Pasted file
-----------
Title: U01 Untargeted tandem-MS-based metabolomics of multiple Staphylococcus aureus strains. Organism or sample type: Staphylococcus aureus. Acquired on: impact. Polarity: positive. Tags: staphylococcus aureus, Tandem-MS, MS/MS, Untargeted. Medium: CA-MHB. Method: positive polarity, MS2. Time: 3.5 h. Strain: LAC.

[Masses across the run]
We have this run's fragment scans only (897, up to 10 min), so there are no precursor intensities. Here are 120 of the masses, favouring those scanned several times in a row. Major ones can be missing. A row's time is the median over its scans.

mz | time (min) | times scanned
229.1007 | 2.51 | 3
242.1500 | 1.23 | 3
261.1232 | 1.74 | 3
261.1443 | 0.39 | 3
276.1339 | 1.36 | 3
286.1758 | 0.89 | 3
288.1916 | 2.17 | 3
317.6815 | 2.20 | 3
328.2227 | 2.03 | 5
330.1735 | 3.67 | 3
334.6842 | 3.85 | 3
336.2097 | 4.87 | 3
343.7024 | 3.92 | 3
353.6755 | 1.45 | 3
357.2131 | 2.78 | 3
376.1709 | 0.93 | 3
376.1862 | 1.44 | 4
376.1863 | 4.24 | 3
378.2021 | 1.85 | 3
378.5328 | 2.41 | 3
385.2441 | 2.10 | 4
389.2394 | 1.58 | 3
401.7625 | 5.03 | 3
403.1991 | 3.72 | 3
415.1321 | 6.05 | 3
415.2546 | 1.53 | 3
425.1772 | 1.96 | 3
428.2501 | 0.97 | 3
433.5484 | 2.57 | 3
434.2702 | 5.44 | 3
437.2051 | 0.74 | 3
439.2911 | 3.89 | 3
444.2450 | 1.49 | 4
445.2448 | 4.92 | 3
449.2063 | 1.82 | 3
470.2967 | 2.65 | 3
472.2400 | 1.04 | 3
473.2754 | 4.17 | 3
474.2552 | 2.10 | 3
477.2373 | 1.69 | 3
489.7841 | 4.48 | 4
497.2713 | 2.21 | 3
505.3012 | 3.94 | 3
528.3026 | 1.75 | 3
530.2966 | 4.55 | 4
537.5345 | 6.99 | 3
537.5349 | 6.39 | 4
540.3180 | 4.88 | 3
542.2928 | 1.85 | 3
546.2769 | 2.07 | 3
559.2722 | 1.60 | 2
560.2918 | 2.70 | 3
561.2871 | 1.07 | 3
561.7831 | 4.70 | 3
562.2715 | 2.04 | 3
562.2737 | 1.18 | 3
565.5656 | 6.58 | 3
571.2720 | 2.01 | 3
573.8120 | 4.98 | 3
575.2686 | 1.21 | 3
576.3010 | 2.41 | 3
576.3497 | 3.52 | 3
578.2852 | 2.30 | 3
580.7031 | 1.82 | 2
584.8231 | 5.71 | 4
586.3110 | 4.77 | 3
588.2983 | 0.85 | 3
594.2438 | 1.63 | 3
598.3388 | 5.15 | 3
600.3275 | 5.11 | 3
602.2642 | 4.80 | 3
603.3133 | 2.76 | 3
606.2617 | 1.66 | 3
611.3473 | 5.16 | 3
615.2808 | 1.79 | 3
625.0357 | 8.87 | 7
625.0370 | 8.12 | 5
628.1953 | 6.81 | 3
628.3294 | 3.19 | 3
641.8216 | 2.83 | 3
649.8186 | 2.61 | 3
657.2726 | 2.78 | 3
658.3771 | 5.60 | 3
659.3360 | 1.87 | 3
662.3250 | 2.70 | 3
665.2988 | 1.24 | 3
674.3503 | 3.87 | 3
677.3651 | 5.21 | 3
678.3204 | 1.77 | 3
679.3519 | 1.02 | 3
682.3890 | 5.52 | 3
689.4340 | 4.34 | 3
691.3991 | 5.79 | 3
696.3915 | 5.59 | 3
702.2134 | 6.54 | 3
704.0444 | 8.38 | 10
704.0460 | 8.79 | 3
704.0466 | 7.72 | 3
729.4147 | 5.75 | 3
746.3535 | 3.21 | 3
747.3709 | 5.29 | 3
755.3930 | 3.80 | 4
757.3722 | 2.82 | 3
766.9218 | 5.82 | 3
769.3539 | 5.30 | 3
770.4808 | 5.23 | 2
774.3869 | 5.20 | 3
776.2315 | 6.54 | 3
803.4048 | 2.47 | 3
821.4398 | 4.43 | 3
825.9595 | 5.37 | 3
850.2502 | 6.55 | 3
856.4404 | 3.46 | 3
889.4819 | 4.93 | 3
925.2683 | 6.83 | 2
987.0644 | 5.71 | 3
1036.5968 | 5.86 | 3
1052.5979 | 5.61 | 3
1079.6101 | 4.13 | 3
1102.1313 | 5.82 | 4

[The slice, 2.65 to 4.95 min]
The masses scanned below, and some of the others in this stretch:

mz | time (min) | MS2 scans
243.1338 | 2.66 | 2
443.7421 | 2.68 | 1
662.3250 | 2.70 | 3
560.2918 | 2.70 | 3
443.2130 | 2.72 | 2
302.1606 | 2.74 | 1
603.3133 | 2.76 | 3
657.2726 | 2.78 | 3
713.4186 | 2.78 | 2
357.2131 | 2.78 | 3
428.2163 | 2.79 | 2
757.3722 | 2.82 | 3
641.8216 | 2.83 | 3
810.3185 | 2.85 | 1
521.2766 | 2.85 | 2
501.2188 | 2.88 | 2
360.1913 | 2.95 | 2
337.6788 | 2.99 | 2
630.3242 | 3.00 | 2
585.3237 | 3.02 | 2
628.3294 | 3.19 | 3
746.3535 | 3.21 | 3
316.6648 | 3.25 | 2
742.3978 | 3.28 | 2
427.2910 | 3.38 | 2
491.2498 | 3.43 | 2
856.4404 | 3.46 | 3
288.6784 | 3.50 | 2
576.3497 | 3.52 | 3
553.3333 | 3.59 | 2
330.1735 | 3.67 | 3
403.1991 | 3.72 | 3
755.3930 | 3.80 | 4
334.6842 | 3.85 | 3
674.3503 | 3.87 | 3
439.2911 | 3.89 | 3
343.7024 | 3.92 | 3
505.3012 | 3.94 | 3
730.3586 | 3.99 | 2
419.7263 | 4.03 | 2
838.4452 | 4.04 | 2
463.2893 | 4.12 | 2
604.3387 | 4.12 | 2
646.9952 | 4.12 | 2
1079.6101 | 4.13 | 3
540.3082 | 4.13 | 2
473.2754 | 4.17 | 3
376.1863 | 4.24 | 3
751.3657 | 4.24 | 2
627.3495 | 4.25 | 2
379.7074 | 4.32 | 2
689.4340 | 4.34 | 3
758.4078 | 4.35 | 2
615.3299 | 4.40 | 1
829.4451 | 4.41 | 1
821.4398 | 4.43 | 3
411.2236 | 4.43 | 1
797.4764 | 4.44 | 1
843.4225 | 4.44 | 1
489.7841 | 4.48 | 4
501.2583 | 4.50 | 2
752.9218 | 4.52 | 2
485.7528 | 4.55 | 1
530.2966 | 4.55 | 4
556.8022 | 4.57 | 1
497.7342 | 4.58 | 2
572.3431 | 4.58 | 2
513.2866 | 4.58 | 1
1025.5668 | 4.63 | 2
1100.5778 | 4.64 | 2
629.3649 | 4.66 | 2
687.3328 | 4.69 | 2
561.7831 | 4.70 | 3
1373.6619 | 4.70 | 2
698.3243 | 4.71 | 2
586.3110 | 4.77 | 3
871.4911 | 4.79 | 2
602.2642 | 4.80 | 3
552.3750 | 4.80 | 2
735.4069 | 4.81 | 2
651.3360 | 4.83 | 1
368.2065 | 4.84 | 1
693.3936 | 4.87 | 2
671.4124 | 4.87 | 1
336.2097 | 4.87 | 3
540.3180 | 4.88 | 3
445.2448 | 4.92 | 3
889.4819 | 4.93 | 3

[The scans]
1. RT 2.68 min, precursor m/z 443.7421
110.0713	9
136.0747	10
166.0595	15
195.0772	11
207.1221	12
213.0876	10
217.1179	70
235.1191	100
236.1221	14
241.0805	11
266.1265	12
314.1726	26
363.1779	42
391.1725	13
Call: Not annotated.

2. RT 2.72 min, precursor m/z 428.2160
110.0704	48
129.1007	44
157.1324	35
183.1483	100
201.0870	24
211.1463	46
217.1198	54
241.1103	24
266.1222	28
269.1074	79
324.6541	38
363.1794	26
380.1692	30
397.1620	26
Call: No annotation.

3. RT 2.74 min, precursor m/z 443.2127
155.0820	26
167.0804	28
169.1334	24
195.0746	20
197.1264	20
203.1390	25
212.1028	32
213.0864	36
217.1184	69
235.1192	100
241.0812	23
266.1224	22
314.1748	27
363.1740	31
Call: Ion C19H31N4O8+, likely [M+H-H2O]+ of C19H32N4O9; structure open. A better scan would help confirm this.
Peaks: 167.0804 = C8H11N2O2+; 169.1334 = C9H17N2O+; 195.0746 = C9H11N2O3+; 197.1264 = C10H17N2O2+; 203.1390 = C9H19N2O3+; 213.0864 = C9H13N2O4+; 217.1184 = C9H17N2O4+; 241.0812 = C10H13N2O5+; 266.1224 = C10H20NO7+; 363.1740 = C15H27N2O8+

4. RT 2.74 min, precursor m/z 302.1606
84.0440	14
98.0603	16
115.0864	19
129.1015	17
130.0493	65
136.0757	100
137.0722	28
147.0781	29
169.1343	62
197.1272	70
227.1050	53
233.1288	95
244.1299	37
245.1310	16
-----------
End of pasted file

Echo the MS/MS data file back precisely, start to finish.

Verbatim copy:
Title: U01 Untargeted tandem-MS-based metabolomics of multiple Staphylococcus aureus strains. Organism or sample type: Staphylococcus aureus. Acquired on: impact. Polarity: positive. Tags: staphylococcus aureus, Tandem-MS, MS/MS, Untargeted. Medium: CA-MHB. Method: positive polarity, MS2. Time: 3.5 h. Strain: LAC.

[Masses across the run]
We have this run's fragment scans only (897, up to 10 min), so there are no precursor intensities. Here are 120 of the masses, favouring those scanned several times in a row. Major ones can be missing. A row's time is the median over its scans.

mz | time (min) | times scanned
229.1007 | 2.51 | 3
242.1500 | 1.23 | 3
261.1232 | 1.74 | 3
261.1443 | 0.39 | 3
276.1339 | 1.36 | 3
286.1758 | 0.89 | 3
288.1916 | 2.17 | 3
317.6815 | 2.20 | 3
328.2227 | 2.03 | 5
330.1735 | 3.67 | 3
334.6842 | 3.85 | 3
336.2097 | 4.87 | 3
343.7024 | 3.92 | 3
353.6755 | 1.45 | 3
357.2131 | 2.78 | 3
376.1709 | 0.93 | 3
376.1862 | 1.44 | 4
376.1863 | 4.24 | 3
378.2021 | 1.85 | 3
378.5328 | 2.41 | 3
385.2441 | 2.10 | 4
389.2394 | 1.58 | 3
401.7625 | 5.03 | 3
403.1991 | 3.72 | 3
415.1321 | 6.05 | 3
415.2546 | 1.53 | 3
425.1772 | 1.96 | 3
428.2501 | 0.97 | 3
433.5484 | 2.57 | 3
434.2702 | 5.44 | 3
437.2051 | 0.74 | 3
439.2911 | 3.89 | 3
444.2450 | 1.49 | 4
445.2448 | 4.92 | 3
449.2063 | 1.82 | 3
470.2967 | 2.65 | 3
472.2400 | 1.04 | 3
473.2754 | 4.17 | 3
474.2552 | 2.10 | 3
477.2373 | 1.69 | 3
489.7841 | 4.48 | 4
497.2713 | 2.21 | 3
505.3012 | 3.94 | 3
528.3026 | 1.75 | 3
530.2966 | 4.55 | 4
537.5345 | 6.99 | 3
537.5349 | 6.39 | 4
540.3180 | 4.88 | 3
542.2928 | 1.85 | 3
546.2769 | 2.07 | 3
559.2722 | 1.60 | 2
560.2918 | 2.70 | 3
561.2871 | 1.07 | 3
561.7831 | 4.70 | 3
562.2715 | 2.04 | 3
562.2737 | 1.18 | 3
565.5656 | 6.58 | 3
571.2720 | 2.01 | 3
573.8120 | 4.98 | 3
575.2686 | 1.21 | 3
576.3010 | 2.41 | 3
576.3497 | 3.52 | 3
578.2852 | 2.30 | 3
580.7031 | 1.82 | 2
584.8231 | 5.71 | 4
586.3110 | 4.77 | 3
588.2983 | 0.85 | 3
594.2438 | 1.63 | 3
598.3388 | 5.15 | 3
600.3275 | 5.11 | 3
602.2642 | 4.80 | 3
603.3133 | 2.76 | 3
606.2617 | 1.66 | 3
611.3473 | 5.16 | 3
615.2808 | 1.79 | 3
625.0357 | 8.87 | 7
625.0370 | 8.12 | 5
628.1953 | 6.81 | 3
628.3294 | 3.19 | 3
641.8216 | 2.83 | 3
649.8186 | 2.61 | 3
657.2726 | 2.78 | 3
658.3771 | 5.60 | 3
659.3360 | 1.87 | 3
662.3250 | 2.70 | 3
665.2988 | 1.24 | 3
674.3503 | 3.87 | 3
677.3651 | 5.21 | 3
678.3204 | 1.77 | 3
679.3519 | 1.02 | 3
682.3890 | 5.52 | 3
689.4340 | 4.34 | 3
691.3991 | 5.79 | 3
696.3915 | 5.59 | 3
702.2134 | 6.54 | 3
704.0444 | 8.38 | 10
704.0460 | 8.79 | 3
704.0466 | 7.72 | 3
729.4147 | 5.75 | 3
746.3535 | 3.21 | 3
747.3709 | 5.29 | 3
755.3930 | 3.80 | 4
757.3722 | 2.82 | 3
766.9218 | 5.82 | 3
769.3539 | 5.30 | 3
770.4808 | 5.23 | 2
774.3869 | 5.20 | 3
776.2315 | 6.54 | 3
803.4048 | 2.47 | 3
821.4398 | 4.43 | 3
825.9595 | 5.37 | 3
850.2502 | 6.55 | 3
856.4404 | 3.46 | 3
889.4819 | 4.93 | 3
925.2683 | 6.83 | 2
987.0644 | 5.71 | 3
1036.5968 | 5.86 | 3
1052.5979 | 5.61 | 3
1079.6101 | 4.13 | 3
1102.1313 | 5.82 | 4

[The slice, 2.65 to 4.95 min]
The masses scanned below, and some of the others in this stretch:

mz | time (min) | MS2 scans
243.1338 | 2.66 | 2
443.7421 | 2.68 | 1
662.3250 | 2.70 | 3
560.2918 | 2.70 | 3
443.2130 | 2.72 | 2
302.1606 | 2.74 | 1
603.3133 | 2.76 | 3
657.2726 | 2.78 | 3
713.4186 | 2.78 | 2
357.2131 | 2.78 | 3
428.2163 | 2.79 | 2
757.3722 | 2.82 | 3
641.8216 | 2.83 | 3
810.3185 | 2.85 | 1
521.2766 | 2.85 | 2
501.2188 | 2.88 | 2
360.1913 | 2.95 | 2
337.6788 | 2.99 | 2
630.3242 | 3.00 | 2
585.3237 | 3.02 | 2
628.3294 | 3.19 | 3
746.3535 | 3.21 | 3
316.6648 | 3.25 | 2
742.3978 | 3.28 | 2
427.2910 | 3.38 | 2
491.2498 | 3.43 | 2
856.4404 | 3.46 | 3
288.6784 | 3.50 | 2
576.3497 | 3.52 | 3
553.3333 | 3.59 | 2
330.1735 | 3.67 | 3
403.1991 | 3.72 | 3
755.3930 | 3.80 | 4
334.6842 | 3.85 | 3
674.3503 | 3.87 | 3
439.2911 | 3.89 | 3
343.7024 | 3.92 | 3
505.3012 | 3.94 | 3
730.3586 | 3.99 | 2
419.7263 | 4.03 | 2
838.4452 | 4.04 | 2
463.2893 | 4.12 | 2
604.3387 | 4.12 | 2
646.9952 | 4.12 | 2
1079.6101 | 4.13 | 3
540.3082 | 4.13 | 2
473.2754 | 4.17 | 3
376.1863 | 4.24 | 3
751.3657 | 4.24 | 2
627.3495 | 4.25 | 2
379.7074 | 4.32 | 2
689.4340 | 4.34 | 3
758.4078 | 4.35 | 2
615.3299 | 4.40 | 1
829.4451 | 4.41 | 1
821.4398 | 4.43 | 3
411.2236 | 4.43 | 1
797.4764 | 4.44 | 1
843.4225 | 4.44 | 1
489.7841 | 4.48 | 4
501.2583 | 4.50 | 2
752.9218 | 4.52 | 2
485.7528 | 4.55 | 1
530.2966 | 4.55 | 4
556.8022 | 4.57 | 1
497.7342 | 4.58 | 2
572.3431 | 4.58 | 2
513.2866 | 4.58 | 1
1025.5668 | 4.63 | 2
1100.5778 | 4.64 | 2
629.3649 | 4.66 | 2
687.3328 | 4.69 | 2
561.7831 | 4.70 | 3
1373.6619 | 4.70 | 2
698.3243 | 4.71 | 2
586.3110 | 4.77 | 3
871.4911 | 4.79 | 2
602.2642 | 4.80 | 3
552.3750 | 4.80 | 2
735.4069 | 4.81 | 2
651.3360 | 4.83 | 1
368.2065 | 4.84 | 1
693.3936 | 4.87 | 2
671.4124 | 4.87 | 1
336.2097 | 4.87 | 3
540.3180 | 4.88 | 3
445.2448 | 4.92 | 3
889.4819 | 4.93 | 3

[The scans]
1. RT 2.68 min, precursor m/z 443.7421
110.0713	9
136.0747	10
166.0595	15
195.0772	11
207.1221	12
213.0876	10
217.1179	70
235.1191	100
236.1221	14
241.0805	11
266.1265	12
314.1726	26
363.1779	42
391.1725	13
Call: Not annotated.

2. RT 2.72 min, precursor m/z 428.2160
110.0704	48
129.1007	44
157.1324	35
183.1483	100
201.0870	24
211.1463	46
217.1198	54
241.1103	24
266.1222	28
269.1074	79
324.6541	38
363.1794	26
380.1692	30
397.1620	26
Call: No annotation.

3. RT 2.74 min, precursor m/z 443.2127
155.0820	26
167.0804	28
169.1334	24
195.0746	20
197.1264	20
203.1390	25
212.1028	32
213.0864	36
217.1184	69
235.1192	100
241.0812	23
266.1224	22
314.1748	27
363.1740	31
Call: Ion C19H31N4O8+, likely [M+H-H2O]+ of C19H32N4O9; structure open. A better scan would help confirm this.
Peaks: 167.0804 = C8H11N2O2+; 169.1334 = C9H17N2O+; 195.0746 = C9H11N2O3+; 197.1264 = C10H17N2O2+; 203.1390 = C9H19N2O3+; 213.0864 = C9H13N2O4+; 217.1184 = C9H17N2O4+; 241.0812 = C10H13N2O5+; 266.1224 = C10H20NO7+; 363.1740 = C15H27N2O8+

4. RT 2.74 min, precursor m/z 302.1606
84.0440	14
98.0603	16
115.0864	19
129.1015	17
130.0493	65
136.0757	100
137.0722	28
147.0781	29
169.1343	62
197.1272	70
227.1050	53
233.1288	95
244.1299	37
245.1310	16